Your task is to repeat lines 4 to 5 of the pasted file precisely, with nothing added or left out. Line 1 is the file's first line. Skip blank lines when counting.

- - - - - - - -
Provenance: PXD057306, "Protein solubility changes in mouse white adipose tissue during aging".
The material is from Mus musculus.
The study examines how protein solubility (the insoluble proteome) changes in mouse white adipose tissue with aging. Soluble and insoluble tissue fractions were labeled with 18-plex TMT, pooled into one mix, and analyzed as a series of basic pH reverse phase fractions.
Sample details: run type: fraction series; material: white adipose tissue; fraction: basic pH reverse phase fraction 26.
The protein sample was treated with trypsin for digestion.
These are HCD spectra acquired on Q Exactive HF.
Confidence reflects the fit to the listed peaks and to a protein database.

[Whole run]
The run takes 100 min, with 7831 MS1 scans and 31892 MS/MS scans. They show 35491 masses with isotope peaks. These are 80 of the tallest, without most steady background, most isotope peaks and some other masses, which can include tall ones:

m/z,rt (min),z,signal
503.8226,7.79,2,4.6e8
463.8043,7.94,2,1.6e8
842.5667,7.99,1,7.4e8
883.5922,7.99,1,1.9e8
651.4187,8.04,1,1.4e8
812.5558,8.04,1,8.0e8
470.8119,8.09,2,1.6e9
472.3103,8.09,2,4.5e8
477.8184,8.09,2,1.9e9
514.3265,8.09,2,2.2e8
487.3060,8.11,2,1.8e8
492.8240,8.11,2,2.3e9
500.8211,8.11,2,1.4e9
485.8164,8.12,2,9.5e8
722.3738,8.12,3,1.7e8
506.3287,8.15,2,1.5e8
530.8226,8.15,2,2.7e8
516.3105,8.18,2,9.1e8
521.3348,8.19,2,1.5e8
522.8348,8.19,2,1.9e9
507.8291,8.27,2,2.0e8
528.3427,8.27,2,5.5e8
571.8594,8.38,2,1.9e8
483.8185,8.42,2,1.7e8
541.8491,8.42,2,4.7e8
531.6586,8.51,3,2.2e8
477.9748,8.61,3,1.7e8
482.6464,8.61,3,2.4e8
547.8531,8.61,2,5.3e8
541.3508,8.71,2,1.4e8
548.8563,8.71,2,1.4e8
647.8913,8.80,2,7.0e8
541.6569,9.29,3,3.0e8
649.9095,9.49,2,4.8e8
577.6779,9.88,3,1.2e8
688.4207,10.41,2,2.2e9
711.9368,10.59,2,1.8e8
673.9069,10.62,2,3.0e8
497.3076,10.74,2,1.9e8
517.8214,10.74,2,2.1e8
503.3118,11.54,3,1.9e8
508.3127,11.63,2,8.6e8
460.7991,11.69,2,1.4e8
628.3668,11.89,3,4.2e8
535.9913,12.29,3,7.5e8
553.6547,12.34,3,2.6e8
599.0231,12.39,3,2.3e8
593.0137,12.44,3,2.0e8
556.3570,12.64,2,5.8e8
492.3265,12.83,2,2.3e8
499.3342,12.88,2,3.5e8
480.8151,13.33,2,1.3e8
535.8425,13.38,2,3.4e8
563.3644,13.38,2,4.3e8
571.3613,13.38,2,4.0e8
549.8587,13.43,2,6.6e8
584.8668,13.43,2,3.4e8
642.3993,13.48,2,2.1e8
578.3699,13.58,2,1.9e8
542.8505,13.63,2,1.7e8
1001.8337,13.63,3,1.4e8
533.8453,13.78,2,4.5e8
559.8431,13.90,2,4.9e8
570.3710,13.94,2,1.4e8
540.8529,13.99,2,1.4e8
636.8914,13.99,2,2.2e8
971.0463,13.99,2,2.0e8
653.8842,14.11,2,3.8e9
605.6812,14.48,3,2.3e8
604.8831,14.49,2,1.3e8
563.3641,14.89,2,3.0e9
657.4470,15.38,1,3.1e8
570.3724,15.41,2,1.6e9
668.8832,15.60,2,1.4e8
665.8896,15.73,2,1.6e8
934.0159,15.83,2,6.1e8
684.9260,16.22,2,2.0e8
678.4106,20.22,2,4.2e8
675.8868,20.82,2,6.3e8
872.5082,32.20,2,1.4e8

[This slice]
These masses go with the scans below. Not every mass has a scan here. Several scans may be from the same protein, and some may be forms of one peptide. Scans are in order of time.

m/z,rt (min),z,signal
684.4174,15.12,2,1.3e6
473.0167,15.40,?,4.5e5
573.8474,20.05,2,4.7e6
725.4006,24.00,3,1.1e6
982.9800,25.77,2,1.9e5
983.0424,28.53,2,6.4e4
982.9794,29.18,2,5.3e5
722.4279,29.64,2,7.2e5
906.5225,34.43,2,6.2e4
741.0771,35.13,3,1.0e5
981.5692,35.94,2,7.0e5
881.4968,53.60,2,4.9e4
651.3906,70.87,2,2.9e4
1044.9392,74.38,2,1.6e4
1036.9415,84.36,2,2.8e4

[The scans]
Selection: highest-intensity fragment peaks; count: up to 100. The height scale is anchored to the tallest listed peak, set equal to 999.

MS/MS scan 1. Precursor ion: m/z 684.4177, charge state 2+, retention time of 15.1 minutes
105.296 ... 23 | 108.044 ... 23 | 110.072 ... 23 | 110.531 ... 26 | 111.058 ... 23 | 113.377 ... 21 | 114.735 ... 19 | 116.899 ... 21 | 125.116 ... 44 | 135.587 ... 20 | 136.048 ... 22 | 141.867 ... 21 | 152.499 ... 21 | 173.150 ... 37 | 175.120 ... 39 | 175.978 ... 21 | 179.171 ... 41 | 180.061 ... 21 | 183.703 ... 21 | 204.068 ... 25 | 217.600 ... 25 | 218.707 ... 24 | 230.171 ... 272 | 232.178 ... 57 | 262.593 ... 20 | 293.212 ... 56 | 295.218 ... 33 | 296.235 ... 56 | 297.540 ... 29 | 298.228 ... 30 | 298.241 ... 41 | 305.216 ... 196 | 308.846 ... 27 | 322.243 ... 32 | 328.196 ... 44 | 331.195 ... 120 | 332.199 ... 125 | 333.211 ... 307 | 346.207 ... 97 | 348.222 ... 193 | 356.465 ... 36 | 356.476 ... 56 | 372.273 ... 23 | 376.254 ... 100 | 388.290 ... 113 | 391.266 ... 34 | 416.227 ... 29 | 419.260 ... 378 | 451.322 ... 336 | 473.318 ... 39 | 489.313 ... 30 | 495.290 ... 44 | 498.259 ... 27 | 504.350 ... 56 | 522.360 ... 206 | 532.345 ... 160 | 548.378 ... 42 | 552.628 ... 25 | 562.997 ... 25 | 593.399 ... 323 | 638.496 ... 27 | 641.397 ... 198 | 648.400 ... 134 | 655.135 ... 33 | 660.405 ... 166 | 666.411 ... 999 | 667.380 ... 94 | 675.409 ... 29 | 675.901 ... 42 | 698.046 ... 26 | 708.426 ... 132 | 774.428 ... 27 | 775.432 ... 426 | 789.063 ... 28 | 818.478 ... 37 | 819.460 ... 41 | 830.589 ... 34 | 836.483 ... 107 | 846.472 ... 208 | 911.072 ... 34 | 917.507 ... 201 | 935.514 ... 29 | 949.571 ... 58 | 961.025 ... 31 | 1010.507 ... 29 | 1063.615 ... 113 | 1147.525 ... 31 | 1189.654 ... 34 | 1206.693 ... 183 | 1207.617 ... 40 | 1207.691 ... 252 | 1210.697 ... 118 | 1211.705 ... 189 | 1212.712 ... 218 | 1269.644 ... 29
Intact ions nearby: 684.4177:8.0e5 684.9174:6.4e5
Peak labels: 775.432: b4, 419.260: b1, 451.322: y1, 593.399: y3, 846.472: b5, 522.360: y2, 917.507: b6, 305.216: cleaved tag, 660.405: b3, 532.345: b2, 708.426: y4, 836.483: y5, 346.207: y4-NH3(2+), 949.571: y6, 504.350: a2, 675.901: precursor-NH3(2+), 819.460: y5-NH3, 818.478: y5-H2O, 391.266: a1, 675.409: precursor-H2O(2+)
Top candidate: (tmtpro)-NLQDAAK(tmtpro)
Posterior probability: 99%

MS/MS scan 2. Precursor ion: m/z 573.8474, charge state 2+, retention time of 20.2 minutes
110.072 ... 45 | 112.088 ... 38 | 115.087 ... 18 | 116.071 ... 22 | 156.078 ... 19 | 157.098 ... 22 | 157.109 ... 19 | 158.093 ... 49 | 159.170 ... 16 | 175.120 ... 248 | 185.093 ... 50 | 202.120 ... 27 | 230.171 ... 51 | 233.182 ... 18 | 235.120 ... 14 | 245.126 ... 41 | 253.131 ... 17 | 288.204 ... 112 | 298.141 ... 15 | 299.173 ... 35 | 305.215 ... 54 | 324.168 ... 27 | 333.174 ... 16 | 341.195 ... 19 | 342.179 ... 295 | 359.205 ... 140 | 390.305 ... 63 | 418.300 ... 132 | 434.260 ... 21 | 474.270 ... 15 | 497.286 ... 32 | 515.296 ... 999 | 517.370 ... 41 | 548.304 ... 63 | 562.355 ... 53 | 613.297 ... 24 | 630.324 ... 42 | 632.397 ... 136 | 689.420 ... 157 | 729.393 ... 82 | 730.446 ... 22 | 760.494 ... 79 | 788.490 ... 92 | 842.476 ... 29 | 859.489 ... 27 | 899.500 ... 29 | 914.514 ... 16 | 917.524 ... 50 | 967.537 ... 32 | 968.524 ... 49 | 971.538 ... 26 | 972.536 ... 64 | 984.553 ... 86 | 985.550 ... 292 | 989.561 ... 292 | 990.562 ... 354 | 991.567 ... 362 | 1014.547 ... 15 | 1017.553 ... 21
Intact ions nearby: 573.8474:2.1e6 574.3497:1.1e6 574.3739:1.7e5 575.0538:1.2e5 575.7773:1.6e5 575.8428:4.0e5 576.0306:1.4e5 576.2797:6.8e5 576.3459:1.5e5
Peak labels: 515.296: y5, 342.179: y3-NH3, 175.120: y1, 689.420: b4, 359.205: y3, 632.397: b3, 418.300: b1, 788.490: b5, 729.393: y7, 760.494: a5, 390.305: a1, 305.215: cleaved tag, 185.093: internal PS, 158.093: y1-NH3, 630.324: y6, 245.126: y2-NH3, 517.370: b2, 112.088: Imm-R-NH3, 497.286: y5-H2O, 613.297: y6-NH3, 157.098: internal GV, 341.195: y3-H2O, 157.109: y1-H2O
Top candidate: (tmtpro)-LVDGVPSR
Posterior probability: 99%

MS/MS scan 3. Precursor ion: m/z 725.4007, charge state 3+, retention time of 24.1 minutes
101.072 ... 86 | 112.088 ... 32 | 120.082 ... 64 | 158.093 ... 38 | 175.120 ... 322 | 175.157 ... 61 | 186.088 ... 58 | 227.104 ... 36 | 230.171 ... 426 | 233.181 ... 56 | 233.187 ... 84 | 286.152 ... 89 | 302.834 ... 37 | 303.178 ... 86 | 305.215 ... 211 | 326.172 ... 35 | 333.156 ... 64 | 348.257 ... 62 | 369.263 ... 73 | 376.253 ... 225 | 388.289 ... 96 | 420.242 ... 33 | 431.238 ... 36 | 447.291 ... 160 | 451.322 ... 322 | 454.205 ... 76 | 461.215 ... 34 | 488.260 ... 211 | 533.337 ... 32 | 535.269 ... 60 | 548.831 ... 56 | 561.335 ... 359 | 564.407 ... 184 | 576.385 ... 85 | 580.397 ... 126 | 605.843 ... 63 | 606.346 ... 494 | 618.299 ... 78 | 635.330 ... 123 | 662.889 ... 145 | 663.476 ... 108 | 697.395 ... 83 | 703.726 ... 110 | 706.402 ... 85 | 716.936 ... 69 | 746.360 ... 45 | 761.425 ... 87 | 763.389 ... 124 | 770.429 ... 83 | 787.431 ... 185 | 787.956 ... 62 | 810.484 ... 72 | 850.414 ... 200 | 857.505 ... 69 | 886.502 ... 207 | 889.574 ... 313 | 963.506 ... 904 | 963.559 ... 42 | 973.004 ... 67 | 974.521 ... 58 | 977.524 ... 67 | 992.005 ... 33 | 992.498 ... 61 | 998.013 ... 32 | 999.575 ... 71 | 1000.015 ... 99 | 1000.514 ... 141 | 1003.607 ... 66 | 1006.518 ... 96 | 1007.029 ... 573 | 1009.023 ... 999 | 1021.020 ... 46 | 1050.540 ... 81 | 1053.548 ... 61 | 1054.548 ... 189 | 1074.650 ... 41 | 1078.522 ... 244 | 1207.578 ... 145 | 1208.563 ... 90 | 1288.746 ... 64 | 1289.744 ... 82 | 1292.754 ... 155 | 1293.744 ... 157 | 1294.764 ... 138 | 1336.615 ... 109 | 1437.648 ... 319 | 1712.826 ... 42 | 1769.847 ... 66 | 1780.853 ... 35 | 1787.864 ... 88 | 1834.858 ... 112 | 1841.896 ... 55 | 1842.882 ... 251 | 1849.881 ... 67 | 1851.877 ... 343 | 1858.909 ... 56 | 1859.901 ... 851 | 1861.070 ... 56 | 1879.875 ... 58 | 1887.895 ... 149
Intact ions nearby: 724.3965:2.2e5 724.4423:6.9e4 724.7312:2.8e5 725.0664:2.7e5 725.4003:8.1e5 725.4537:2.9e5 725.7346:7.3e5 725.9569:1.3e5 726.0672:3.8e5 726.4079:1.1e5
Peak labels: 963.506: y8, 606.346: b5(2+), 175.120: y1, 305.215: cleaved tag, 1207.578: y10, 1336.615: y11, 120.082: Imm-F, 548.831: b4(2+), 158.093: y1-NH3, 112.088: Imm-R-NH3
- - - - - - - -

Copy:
Sample details: run type: fraction series; material: white adipose tissue; fraction: basic pH reverse phase fraction 26.
The protein sample was treated with trypsin for digestion.